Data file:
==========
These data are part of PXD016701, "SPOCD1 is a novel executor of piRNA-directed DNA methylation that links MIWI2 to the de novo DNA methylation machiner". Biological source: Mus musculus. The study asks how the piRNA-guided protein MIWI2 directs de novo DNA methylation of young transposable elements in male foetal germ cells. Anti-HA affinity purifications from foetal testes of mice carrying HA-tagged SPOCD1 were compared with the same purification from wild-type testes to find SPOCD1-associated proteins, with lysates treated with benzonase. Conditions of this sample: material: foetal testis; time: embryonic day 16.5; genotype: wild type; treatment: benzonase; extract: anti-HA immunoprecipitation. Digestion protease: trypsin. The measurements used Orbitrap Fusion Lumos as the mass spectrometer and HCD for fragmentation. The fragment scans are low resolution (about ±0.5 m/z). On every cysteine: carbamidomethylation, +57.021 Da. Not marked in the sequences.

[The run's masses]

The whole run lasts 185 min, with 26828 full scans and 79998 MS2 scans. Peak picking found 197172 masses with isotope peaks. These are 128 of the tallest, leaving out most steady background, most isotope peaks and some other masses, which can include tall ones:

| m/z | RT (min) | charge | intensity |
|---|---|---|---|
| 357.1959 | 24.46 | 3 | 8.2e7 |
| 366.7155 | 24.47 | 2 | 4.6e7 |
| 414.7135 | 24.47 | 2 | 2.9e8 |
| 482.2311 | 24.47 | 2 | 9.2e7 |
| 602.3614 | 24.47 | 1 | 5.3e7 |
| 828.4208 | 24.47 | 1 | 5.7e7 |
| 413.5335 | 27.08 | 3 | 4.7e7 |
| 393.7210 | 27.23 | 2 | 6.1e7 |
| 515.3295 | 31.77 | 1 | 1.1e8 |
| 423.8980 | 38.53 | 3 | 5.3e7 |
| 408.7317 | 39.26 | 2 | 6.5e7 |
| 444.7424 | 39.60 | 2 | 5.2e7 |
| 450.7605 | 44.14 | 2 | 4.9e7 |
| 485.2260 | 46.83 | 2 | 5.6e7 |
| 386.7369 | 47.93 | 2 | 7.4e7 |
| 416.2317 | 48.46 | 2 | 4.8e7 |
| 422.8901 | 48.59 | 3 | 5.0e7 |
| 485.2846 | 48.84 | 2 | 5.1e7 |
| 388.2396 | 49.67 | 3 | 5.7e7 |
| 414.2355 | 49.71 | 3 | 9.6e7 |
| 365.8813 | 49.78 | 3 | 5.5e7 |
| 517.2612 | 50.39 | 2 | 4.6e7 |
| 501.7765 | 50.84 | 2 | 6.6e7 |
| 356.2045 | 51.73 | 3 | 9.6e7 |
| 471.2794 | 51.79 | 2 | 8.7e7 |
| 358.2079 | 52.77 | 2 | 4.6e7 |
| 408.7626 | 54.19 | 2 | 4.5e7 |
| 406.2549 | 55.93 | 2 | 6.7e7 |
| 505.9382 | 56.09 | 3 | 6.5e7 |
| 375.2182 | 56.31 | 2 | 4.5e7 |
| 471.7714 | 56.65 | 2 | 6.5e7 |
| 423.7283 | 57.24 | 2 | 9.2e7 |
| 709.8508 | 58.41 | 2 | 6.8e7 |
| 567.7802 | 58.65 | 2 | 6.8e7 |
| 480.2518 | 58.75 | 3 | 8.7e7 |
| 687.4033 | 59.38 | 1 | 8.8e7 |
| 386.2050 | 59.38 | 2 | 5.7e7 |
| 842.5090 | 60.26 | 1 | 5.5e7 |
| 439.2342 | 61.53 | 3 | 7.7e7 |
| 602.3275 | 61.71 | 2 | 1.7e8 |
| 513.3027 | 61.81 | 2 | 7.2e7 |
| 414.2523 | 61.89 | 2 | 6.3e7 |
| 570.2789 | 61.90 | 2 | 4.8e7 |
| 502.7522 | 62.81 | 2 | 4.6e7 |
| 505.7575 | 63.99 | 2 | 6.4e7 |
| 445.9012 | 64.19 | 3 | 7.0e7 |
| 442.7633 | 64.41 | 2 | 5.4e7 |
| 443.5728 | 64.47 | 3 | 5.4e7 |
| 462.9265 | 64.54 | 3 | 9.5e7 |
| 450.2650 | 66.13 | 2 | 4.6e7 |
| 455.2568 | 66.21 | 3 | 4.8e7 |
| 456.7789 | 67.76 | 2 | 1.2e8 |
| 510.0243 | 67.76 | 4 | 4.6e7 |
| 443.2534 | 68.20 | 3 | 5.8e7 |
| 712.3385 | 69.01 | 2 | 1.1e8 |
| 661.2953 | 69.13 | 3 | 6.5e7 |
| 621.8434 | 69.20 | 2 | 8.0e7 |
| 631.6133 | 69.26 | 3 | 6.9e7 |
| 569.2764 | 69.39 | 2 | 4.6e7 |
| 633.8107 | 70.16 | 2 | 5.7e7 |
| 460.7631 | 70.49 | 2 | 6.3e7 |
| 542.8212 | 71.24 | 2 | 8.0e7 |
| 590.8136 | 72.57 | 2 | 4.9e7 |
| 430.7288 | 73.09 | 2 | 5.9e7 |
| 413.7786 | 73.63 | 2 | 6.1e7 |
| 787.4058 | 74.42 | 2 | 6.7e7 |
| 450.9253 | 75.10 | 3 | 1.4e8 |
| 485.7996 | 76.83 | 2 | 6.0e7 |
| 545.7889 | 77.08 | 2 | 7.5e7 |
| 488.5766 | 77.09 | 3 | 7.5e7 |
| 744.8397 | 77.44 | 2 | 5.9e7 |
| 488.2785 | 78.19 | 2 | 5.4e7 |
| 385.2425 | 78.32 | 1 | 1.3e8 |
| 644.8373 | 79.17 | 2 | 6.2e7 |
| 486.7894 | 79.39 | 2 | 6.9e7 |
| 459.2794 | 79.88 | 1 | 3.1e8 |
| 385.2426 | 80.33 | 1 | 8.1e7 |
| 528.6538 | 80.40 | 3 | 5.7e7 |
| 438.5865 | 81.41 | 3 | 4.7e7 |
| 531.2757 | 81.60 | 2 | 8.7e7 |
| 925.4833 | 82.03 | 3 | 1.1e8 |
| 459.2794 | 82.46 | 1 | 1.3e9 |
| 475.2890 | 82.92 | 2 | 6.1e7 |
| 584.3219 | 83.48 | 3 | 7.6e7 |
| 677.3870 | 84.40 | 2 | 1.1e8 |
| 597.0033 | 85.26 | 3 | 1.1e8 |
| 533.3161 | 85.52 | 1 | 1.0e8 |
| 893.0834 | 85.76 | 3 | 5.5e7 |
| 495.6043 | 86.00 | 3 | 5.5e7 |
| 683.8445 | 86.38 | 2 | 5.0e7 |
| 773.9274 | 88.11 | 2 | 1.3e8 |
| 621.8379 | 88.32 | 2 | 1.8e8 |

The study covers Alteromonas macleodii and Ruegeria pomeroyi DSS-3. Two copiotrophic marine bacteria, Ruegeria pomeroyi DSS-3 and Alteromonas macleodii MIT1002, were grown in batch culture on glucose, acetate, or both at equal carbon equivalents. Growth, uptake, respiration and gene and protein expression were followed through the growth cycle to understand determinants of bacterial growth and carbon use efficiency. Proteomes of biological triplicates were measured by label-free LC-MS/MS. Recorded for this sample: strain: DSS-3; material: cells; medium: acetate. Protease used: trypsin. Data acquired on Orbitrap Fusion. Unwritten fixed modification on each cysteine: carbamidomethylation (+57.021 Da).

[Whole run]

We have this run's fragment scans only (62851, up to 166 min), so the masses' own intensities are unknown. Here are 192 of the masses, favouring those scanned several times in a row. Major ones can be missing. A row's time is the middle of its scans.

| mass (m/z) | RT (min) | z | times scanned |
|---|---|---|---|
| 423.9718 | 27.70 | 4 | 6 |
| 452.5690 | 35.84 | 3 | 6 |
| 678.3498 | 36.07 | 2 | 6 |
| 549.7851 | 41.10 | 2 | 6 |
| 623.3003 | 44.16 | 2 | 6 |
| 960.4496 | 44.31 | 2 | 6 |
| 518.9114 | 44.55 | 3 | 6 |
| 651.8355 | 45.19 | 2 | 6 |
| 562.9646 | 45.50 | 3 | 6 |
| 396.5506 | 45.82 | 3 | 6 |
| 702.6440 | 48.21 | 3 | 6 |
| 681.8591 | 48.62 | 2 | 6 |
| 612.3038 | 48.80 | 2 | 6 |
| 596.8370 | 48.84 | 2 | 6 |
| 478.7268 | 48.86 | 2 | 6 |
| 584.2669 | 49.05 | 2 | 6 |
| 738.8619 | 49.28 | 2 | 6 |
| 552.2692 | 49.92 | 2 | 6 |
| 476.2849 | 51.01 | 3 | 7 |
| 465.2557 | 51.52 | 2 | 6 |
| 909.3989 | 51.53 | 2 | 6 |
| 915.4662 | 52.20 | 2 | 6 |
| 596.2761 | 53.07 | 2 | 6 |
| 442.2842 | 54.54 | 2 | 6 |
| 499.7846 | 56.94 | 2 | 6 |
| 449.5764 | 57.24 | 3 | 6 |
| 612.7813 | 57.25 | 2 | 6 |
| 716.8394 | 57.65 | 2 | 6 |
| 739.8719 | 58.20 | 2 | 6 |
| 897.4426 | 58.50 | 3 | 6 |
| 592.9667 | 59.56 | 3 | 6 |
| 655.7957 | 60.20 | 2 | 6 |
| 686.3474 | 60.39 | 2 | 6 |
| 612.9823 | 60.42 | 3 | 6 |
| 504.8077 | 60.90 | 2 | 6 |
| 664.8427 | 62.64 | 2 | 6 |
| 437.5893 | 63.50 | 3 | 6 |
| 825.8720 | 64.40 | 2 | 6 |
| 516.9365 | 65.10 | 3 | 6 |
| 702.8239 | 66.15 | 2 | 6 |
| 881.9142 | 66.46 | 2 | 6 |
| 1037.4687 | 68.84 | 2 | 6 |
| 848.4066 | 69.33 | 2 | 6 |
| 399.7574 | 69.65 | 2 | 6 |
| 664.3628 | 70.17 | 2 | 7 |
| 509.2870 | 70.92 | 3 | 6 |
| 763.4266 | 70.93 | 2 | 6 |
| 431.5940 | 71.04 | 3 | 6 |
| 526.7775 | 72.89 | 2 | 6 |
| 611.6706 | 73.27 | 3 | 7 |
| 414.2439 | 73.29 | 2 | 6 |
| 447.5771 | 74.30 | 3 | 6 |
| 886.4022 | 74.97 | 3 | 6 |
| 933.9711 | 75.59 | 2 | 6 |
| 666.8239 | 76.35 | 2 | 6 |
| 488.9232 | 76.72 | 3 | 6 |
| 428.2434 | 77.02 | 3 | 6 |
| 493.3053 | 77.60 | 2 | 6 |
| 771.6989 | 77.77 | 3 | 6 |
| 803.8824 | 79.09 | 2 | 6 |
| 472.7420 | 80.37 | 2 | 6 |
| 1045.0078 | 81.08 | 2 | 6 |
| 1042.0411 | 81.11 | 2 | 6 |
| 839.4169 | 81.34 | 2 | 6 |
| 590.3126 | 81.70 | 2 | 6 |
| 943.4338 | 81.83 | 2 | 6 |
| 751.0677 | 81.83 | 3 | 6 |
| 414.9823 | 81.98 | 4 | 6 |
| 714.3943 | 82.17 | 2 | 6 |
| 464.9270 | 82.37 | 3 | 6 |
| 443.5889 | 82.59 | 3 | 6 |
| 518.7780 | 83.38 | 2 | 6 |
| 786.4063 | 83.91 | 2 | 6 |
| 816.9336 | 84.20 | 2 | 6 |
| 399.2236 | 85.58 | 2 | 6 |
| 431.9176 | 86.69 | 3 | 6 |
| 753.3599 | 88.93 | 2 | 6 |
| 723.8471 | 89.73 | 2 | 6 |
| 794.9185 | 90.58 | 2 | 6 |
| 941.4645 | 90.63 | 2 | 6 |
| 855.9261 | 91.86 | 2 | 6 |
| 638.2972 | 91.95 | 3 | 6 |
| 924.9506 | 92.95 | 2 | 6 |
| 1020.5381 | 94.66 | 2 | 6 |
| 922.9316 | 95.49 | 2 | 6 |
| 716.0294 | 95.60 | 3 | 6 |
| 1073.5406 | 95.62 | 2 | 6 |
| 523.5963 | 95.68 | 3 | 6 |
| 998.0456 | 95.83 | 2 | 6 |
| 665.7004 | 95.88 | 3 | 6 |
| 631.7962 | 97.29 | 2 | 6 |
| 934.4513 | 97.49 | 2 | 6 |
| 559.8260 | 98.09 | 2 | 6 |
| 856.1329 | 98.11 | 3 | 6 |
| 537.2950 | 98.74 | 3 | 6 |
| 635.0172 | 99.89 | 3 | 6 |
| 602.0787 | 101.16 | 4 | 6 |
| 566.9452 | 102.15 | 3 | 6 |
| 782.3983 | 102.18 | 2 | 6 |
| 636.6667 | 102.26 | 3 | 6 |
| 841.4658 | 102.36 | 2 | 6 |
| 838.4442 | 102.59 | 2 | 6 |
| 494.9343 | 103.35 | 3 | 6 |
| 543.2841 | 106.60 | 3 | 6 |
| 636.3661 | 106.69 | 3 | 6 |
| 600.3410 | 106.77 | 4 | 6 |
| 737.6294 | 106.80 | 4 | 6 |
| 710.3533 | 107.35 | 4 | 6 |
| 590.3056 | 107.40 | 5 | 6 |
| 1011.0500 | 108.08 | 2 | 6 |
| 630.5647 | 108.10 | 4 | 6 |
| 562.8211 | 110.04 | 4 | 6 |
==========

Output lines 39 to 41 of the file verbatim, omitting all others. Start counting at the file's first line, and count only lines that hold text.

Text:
| 567.7802 | 58.65 | 2 | 6.8e7 |
| 480.2518 | 58.75 | 3 | 8.7e7 |
| 687.4033 | 59.38 | 1 | 8.8e7 |